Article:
“sometimes one can only be victorious in defeat”
In Never Die, the first in a series of standalone novels set in the Mortal Techniques universe, Rob J Hayes gives us a spectacular Wuxia inspired world. After finding myself drawn in from the very first page, this ultimately proved to be my favourite read of 2023. There’s so much to enjoy in this novel, which has been masterfully written and constructed and it was a pleasure to read. It passes the key test for me where, long after finishing, I’m still thinking about those characters and their epic adventure.
With its movie inspirations it’s not a surprise that the novel is incredibly visual and I can’t think of a comparable book in terms of that style. There’s lots of action and beautifully choreographed fight scenes, showcasing the contests between the key players and their enemies. The characters and their opponents all have different styles of combat, which makes each of these scenes different, avoiding repetition. Whilst there’s certainly a heavy emphasis on the action, it’s important to stress this is far from being a flashy, one-dimensional book.
The action is blended with an engaging and relatable group of characters, which isn’t always easy to do with an ensemble cast and multiple points of view throughout the novel. This applied equally to the ‘hi and die’ enemies faced by the heroes, who were still vividly drawn, even when they often only occupied a few pages.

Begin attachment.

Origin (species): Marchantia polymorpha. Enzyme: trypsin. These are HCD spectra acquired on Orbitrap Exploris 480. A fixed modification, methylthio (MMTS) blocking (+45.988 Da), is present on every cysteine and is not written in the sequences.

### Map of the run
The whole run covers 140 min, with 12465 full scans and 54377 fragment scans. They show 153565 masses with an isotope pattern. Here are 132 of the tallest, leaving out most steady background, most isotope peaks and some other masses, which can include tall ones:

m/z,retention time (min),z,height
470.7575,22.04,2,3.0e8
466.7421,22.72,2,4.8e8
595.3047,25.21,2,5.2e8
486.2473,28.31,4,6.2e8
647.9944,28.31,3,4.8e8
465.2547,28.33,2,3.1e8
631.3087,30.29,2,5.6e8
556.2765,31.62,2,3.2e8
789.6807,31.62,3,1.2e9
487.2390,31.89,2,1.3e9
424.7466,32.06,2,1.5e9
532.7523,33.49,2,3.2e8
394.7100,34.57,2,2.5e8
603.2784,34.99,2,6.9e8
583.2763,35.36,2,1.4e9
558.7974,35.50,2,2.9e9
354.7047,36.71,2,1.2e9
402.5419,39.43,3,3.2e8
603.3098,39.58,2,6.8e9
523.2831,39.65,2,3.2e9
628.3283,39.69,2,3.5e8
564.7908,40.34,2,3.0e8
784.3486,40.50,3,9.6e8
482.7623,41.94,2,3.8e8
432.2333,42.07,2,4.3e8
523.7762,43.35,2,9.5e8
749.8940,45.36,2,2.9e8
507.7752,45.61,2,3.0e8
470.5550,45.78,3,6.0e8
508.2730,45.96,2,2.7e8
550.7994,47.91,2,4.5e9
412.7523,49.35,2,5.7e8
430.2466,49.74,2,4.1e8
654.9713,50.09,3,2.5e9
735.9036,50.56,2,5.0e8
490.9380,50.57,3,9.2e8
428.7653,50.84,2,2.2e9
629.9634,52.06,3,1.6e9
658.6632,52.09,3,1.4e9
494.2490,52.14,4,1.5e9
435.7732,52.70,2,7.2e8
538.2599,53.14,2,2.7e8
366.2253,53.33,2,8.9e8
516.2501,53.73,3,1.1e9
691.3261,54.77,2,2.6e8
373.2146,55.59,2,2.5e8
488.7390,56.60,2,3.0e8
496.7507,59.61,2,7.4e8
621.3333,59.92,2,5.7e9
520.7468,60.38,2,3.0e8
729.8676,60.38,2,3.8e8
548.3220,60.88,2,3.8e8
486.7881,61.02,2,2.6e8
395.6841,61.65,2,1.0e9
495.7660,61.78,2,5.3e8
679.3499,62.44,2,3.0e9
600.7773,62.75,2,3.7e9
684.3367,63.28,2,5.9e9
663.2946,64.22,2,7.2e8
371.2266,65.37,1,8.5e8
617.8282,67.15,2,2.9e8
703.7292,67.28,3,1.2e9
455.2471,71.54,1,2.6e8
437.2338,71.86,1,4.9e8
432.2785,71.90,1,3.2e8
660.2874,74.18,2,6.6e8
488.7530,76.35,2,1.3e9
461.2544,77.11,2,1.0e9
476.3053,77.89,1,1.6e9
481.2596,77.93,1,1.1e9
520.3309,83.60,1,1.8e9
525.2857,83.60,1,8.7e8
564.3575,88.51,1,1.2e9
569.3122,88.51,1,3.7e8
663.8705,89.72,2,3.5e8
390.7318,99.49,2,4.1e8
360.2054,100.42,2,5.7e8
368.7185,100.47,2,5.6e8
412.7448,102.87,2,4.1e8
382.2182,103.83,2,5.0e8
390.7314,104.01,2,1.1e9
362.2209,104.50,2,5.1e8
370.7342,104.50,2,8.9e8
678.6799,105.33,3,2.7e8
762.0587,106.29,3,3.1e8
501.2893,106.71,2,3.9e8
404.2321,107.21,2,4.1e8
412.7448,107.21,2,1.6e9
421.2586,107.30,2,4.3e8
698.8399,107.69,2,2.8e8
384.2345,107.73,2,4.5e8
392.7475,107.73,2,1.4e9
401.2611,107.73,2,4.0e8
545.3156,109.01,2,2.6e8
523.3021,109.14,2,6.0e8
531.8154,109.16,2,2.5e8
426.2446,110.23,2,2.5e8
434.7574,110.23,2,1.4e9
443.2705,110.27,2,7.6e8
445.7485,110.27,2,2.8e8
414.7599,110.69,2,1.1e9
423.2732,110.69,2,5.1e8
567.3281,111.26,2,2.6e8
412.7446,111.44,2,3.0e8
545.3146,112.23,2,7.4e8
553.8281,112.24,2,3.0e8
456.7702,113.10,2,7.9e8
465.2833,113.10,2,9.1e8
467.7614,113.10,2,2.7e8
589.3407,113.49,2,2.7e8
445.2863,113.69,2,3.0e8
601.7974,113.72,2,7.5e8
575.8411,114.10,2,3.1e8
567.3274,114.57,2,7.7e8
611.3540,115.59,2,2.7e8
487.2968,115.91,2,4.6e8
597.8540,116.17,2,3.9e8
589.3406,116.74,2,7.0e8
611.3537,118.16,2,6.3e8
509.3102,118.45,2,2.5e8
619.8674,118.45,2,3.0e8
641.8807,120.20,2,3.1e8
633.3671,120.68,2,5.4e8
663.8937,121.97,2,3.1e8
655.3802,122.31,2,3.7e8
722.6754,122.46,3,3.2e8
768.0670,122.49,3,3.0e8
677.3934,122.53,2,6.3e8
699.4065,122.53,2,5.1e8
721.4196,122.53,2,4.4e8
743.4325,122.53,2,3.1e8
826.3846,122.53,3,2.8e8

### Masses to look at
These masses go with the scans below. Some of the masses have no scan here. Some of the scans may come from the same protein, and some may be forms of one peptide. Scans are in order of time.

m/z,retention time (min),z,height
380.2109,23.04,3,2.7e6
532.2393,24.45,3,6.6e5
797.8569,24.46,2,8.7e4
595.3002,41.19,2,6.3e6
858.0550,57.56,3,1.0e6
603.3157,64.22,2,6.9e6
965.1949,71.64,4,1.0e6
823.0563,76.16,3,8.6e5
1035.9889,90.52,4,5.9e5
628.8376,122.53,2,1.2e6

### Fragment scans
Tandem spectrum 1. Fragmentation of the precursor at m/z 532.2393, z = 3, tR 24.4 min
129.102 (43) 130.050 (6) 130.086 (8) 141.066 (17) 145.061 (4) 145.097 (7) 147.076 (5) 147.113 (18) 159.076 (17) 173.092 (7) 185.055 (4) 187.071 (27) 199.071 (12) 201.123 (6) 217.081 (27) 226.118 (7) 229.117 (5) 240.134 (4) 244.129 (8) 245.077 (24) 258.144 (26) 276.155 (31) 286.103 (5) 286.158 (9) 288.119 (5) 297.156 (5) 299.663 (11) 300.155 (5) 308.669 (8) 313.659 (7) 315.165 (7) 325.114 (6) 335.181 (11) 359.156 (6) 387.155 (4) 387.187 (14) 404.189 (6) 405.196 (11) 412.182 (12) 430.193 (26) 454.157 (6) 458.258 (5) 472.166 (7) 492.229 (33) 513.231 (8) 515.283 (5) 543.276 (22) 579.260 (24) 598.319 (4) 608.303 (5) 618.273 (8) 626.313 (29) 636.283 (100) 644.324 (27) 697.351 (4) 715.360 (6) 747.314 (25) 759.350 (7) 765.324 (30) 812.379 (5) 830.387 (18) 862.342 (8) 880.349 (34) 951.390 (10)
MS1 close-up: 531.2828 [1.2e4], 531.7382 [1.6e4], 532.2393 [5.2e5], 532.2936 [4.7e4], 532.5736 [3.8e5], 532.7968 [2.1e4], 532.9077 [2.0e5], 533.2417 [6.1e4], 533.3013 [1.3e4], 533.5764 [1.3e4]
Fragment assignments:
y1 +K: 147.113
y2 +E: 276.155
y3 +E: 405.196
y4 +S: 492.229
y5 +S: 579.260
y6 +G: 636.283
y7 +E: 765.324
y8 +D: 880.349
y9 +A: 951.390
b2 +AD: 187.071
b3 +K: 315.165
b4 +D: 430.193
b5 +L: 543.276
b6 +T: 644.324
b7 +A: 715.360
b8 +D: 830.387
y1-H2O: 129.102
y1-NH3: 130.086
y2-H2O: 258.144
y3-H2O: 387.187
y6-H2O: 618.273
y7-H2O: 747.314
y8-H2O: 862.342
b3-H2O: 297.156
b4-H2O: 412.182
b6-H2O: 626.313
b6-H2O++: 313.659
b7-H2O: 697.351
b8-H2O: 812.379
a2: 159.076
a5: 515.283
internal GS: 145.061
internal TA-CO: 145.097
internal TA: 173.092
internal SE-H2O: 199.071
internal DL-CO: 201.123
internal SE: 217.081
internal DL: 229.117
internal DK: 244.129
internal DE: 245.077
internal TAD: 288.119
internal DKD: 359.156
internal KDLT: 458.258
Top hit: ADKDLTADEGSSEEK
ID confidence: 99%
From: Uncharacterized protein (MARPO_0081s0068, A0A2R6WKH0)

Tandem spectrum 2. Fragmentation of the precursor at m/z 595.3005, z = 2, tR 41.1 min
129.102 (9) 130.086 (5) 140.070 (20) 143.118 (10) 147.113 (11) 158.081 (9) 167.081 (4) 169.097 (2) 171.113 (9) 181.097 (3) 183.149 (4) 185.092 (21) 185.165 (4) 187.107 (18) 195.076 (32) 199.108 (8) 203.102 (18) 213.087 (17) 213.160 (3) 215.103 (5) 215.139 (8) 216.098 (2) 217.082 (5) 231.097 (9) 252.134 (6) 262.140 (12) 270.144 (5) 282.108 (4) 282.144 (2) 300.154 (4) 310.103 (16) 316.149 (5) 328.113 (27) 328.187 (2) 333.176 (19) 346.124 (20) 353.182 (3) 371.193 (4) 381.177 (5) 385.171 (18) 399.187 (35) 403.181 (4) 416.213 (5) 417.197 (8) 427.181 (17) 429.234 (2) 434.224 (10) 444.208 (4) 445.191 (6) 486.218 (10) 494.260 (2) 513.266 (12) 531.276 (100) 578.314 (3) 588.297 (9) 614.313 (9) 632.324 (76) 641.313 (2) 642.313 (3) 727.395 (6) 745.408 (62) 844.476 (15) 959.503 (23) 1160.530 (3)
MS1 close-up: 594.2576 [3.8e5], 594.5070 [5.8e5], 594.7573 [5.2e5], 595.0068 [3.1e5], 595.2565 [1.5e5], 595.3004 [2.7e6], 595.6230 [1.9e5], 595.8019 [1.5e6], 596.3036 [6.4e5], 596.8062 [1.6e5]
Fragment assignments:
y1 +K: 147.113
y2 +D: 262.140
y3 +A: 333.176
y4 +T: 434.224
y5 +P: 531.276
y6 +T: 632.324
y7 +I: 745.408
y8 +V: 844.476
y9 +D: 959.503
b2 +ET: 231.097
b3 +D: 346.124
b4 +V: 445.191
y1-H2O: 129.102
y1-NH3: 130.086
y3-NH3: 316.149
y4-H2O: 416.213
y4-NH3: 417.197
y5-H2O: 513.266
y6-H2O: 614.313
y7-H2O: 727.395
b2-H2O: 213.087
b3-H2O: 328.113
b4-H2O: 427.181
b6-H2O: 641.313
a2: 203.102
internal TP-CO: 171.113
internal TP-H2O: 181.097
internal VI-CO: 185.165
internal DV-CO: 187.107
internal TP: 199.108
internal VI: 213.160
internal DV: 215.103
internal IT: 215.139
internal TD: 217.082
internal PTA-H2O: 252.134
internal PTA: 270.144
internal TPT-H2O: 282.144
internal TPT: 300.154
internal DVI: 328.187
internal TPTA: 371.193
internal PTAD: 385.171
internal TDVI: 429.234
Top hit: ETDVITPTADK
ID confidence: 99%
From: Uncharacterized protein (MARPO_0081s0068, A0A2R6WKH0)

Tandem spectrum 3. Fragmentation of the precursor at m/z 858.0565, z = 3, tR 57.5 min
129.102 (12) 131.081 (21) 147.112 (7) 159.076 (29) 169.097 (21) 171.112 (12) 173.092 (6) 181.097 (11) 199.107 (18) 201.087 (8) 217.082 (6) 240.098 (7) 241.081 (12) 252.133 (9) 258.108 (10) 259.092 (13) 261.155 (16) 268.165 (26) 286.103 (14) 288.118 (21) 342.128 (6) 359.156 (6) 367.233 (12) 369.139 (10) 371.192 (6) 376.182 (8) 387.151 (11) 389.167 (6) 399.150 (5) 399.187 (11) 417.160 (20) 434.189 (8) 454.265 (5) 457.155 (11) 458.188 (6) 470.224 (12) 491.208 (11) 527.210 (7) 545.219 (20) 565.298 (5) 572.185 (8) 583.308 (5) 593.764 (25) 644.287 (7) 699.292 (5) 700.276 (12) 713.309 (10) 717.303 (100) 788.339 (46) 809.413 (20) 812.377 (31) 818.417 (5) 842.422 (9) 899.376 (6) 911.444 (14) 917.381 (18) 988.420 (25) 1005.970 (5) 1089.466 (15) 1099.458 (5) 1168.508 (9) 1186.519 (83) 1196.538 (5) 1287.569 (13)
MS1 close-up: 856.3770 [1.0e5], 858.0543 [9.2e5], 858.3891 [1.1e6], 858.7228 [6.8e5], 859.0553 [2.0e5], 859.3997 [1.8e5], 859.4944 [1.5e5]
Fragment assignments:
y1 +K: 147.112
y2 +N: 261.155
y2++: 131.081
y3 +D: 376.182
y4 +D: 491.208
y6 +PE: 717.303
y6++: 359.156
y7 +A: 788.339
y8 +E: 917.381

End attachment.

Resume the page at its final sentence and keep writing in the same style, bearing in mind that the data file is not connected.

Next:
The main cast really does shine. Itami Cho, known as Whispering Blade, is sworn to protect the innocent, tortured by her failures. Zhihao Cheng, the Emerald Wind, is a bandit with a very different moral code. Boastful Iron Gut Chen’s strength is legendary, his mastery of qi making his skin unbreakable. Bingwei Ma, the Master of Sun Valley, is unparalleled in hand-to-hand combat, yet sworn never to take a life. Roi Astara is Death’s Echo, a deadly sniper suffering from advanced leprosy and necrosis, hoping the quest will result in him being healed before it’s too late.
This unlikely group is gathered together by a small pale-eyed boy called Ein, who has the ability to bring people back from the dead. However, there is a price, as those restored in this way are bound to Ein and can only be freed once he completes his quest to kill the Emperor of Hosa. Despite their differences, Hayes slowly brings this disparate group of allies together and unlikely friendships begin to form. As a reader, he makes you really care for these characters, so you feel for them during their setbacks and celebrate with them in their victories.
The setting has incredible depth and feels so real. The different parts of Hosa are distinctive, fleshed out with legends and fragments of other tales, hinting at more still to be discovered. The magical elements are inventive, such as the ability of the Emerald Wind to appear and disappear at will, or the power of Cho’s sword Peace, which is activated by her voice. Danger is never far away, with various memorable monsters constantly pursuing Ein and his companions, trying to stop them from reaching their goal.
I’m not going to give away any spoilers but the ending is so powerful and well written. This novel really delivers on every level, Hayes constantly raising the stakes, right up until its epic conclusion.
Never Die is a superb achievement and one of the best books I’ve ever read. After completing this I couldn’t resist returning to the Mortal Techniques world. My review of the follow-up, Pawn’s Gambit, will appear in January and I’m eager to discover more of Hayes’ writing soon.